How to Build a Transparent Relationship with Your Suppliers

Companies need to make suppliers partners in order to reduce supply chain risk and minimize it. This involves creating open relationships where suppliers can freely share information and not fear of being punished. This is why suppliers must be proactive in pushing critical information to manufacturers, and not reactively pulling information from suppliers by them. All suppliers must be expected to play fair and to keep companies informed about potential risks.
All types of companies have been affected in the supply chain chaos caused by the pandemic. However, many of their operational problems over the past 18 month were not caused by the pandemic. These problems are a result of a fundamental problem in the way companies deal with suppliers and product suppliers. Manufacturers will remain at risk even if there are no black swan events until they find new ways to collaborate with suppliers to ensure transparency about the source, availability, life cycles, and cost of mission-critical components and products.

Many companies are aware of the impact that supply chain transparency has on their ability to produce and deliver products. However, very few companies have a process in place that requires suppliers to provide important information about their supply chains and products. They either wait passively for the critical information or try to gather and manage these insights on their own. This leaves them without the details or depth that only suppliers can offer. Companies often react to adverse events instead of planning for them. Companies place too much importance on the price of components or products and neglect to consider their supply chain risks.

My experience with companies suggests that they rarely discuss risk-related concerns and may not know where to look for suppliers. They also tend to be more concerned about penalties than the root causes for missed delivery deadlines. Suppliers are often asked for prices and lead times, but do not ask about regional trade, compliance issues, product obsolescence or sustainability.

The current manufacturing environment is complex and there are no standards for acceptable supply chain risk. It is essential to establish formal relationships that align the interests of both the supplier and the purchaser. This type of non-transactional, high-level support is not possible without significant investment of time and money. These relationships should also be built on trust so suppliers feel comfortable sharing negative information with customers.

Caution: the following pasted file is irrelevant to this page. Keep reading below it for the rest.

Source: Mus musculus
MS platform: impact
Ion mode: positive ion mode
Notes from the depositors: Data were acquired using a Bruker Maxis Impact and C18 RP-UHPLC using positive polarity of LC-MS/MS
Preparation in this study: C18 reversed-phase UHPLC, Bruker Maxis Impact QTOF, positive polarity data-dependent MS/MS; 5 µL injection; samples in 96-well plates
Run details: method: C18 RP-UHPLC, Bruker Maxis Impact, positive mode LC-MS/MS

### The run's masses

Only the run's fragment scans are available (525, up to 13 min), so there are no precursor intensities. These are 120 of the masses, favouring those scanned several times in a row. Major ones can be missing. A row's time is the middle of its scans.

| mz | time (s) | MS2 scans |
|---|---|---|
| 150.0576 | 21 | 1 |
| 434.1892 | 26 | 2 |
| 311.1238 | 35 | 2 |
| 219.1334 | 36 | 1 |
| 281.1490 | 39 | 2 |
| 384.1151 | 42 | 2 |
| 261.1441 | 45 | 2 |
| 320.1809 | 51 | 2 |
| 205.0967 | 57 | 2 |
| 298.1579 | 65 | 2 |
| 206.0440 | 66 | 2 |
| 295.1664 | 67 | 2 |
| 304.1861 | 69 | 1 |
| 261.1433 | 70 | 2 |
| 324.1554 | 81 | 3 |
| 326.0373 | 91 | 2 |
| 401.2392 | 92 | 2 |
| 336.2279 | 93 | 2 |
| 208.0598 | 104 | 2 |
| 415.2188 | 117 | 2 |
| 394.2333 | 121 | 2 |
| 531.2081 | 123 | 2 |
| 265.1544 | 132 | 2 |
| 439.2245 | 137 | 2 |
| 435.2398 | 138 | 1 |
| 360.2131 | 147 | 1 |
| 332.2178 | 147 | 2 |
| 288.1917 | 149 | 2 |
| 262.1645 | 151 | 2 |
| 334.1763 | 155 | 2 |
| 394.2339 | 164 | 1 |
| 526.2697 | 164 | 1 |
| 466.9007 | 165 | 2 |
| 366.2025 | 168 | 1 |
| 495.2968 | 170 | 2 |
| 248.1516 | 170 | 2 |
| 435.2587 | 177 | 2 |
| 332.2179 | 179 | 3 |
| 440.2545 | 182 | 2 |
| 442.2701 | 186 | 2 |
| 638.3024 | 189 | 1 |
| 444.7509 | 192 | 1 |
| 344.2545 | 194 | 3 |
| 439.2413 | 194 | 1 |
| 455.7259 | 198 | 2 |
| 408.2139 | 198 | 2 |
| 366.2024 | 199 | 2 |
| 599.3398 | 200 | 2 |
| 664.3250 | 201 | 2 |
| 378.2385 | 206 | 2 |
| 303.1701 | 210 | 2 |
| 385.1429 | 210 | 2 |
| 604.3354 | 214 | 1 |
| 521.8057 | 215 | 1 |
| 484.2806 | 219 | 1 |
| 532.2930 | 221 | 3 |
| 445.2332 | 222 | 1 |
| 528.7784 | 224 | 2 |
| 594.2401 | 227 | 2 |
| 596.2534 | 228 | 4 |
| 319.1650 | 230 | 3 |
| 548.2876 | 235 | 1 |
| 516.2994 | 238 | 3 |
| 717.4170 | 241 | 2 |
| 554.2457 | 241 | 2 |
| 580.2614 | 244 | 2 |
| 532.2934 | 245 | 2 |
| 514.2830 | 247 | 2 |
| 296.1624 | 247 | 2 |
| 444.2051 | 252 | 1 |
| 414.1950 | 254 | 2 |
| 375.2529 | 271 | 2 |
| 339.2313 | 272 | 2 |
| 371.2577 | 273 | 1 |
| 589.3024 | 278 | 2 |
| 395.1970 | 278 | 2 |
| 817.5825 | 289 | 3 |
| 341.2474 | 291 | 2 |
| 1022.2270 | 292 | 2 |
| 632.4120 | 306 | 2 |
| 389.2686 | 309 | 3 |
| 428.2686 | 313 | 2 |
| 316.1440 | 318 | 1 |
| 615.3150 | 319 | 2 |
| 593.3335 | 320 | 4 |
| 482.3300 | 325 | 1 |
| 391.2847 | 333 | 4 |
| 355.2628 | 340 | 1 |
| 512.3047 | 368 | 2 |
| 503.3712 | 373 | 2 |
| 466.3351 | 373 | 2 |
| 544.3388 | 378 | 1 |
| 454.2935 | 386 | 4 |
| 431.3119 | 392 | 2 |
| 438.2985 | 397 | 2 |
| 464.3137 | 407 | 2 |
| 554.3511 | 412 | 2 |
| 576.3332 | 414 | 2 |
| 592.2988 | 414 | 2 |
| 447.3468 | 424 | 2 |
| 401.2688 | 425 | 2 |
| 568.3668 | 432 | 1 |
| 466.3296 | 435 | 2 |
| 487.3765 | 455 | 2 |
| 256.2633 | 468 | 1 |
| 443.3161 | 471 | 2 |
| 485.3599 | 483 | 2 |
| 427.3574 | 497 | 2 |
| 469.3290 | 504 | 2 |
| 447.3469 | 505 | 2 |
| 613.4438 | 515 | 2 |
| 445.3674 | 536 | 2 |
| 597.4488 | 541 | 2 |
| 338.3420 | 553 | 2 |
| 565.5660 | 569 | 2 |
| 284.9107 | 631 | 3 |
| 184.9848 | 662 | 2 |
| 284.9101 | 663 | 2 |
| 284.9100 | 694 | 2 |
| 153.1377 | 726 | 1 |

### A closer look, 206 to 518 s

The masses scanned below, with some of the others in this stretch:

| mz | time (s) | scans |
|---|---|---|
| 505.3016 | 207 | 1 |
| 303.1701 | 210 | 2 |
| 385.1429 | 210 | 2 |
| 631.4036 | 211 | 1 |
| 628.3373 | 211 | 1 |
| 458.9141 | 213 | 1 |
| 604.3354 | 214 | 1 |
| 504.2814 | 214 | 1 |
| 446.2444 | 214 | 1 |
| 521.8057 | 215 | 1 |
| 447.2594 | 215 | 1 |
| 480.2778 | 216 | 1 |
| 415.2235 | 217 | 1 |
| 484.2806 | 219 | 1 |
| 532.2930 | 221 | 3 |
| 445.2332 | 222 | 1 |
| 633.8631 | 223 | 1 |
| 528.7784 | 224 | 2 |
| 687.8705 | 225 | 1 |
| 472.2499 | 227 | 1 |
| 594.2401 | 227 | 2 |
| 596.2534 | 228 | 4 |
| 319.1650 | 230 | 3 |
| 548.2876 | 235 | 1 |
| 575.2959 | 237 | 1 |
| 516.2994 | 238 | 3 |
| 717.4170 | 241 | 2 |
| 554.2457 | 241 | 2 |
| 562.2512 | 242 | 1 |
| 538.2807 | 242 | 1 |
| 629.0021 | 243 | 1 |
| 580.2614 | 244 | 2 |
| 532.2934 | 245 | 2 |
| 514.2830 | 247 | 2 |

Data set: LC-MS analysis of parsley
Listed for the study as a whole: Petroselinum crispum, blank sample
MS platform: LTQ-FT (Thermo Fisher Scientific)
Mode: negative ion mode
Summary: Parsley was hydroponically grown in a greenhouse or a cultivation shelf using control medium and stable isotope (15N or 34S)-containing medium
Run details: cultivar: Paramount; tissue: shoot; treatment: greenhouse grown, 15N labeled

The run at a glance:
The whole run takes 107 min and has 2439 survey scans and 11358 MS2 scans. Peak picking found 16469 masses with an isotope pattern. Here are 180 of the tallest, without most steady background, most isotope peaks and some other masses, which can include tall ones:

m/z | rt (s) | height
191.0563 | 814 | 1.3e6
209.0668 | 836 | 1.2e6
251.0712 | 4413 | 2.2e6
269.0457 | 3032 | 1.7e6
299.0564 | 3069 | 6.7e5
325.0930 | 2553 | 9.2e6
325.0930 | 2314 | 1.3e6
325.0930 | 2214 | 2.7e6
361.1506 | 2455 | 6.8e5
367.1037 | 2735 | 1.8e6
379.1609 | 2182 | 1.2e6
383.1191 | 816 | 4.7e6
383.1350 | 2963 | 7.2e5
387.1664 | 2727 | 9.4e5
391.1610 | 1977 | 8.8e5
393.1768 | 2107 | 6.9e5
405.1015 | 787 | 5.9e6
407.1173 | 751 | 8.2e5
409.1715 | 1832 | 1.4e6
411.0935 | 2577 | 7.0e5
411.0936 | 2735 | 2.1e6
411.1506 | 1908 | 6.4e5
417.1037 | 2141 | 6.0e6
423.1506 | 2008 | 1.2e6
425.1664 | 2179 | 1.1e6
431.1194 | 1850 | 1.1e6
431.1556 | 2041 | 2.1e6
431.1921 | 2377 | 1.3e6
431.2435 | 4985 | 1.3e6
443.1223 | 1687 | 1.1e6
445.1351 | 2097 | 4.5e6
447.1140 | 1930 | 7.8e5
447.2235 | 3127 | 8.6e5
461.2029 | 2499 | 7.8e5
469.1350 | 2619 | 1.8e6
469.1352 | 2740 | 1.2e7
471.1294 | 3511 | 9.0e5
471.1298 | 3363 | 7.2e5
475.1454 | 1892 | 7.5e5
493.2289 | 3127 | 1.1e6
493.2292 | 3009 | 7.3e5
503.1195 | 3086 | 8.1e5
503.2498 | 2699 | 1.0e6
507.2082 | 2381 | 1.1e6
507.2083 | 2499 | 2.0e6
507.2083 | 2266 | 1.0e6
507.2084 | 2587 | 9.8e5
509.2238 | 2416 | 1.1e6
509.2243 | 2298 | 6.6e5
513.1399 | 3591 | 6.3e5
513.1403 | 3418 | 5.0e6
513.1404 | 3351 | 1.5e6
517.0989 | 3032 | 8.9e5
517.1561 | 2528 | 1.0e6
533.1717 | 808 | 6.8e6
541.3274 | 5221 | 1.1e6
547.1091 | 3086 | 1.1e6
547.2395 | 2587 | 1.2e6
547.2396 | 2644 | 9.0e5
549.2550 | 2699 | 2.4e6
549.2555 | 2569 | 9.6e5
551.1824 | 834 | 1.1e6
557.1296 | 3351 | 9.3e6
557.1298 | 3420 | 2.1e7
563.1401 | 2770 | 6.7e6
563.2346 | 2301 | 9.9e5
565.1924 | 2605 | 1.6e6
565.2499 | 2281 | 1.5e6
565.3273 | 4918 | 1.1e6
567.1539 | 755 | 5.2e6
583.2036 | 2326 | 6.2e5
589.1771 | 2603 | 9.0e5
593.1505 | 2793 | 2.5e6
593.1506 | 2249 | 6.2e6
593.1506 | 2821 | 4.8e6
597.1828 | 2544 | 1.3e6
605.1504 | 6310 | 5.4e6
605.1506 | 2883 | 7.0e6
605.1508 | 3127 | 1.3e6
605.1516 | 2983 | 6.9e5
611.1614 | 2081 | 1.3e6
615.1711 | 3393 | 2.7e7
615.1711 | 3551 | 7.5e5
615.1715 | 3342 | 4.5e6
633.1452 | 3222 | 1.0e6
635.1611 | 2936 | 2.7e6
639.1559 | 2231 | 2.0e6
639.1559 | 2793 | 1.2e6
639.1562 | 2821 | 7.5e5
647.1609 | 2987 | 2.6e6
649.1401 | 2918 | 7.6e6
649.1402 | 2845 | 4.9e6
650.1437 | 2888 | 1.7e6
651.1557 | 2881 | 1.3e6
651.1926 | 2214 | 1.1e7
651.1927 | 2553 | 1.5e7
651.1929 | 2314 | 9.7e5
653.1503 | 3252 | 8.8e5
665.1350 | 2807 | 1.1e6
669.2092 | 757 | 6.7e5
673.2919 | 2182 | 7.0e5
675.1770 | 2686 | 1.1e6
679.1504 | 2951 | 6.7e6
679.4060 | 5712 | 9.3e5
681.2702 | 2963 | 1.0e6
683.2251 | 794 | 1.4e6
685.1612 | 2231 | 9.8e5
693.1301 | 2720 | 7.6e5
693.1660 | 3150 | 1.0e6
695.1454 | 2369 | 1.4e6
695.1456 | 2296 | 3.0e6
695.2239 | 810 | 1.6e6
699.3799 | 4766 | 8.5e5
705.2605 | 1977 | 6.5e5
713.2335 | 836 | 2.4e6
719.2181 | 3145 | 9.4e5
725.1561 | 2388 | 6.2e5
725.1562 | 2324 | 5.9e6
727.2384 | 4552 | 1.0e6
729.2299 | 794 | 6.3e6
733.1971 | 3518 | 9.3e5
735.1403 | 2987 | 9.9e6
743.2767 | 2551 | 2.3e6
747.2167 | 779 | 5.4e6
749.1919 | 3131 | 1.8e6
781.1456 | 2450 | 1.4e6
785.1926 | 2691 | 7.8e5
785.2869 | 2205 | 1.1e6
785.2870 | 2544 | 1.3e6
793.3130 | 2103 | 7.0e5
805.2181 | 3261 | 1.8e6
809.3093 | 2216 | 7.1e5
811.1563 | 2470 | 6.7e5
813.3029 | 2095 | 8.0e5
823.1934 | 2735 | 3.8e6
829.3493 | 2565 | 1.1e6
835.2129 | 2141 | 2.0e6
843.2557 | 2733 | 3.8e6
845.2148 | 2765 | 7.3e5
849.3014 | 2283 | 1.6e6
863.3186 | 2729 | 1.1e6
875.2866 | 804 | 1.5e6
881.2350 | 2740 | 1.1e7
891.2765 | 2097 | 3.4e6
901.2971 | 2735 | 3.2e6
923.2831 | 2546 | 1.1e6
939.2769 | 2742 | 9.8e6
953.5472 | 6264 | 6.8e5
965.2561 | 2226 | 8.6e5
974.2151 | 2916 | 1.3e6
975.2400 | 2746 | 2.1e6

To see meaningful changes in supply chain management, the fundamental dynamics of the supplier-company relationship must shift from reactive pulling information from suppliers to manufacturers to proactive pushing critical information by suppliers. All suppliers must be expected to play fair and to keep companies informed about potential risks.

It is difficult to try to reorder industry practices or establish new protocols. Your company must be able to see that the benefits of supplier relationships based on transparency far outweigh any difficulties associated with managing the change process. It is important to be willing to do anything to achieve your goals and to communicate that sense of purpose. These are some of the lessons we have learned about creating such a dynamic.

Create a constructive tone

Suppliers must be aware that supply chain risk management should be a top priority. They are your company's source of critical information. You want to create a formal system that is transparent and accountable. Our common goal is to establish a clear path for suppliers to communicate supply chain risks your company can address before a problem occurs. It's not about blaming others after a negative event.

Some companies that we work with have regular scheduled calls with strategic suppliers to ensure risk management and monitor changing conditions. The call notes are also shared with key internal stakeholders. These calls encourage suppliers to take decisions based upon identified risks, and can help avoid stock-outs and other unanticipated problems.

Start at the Design Phase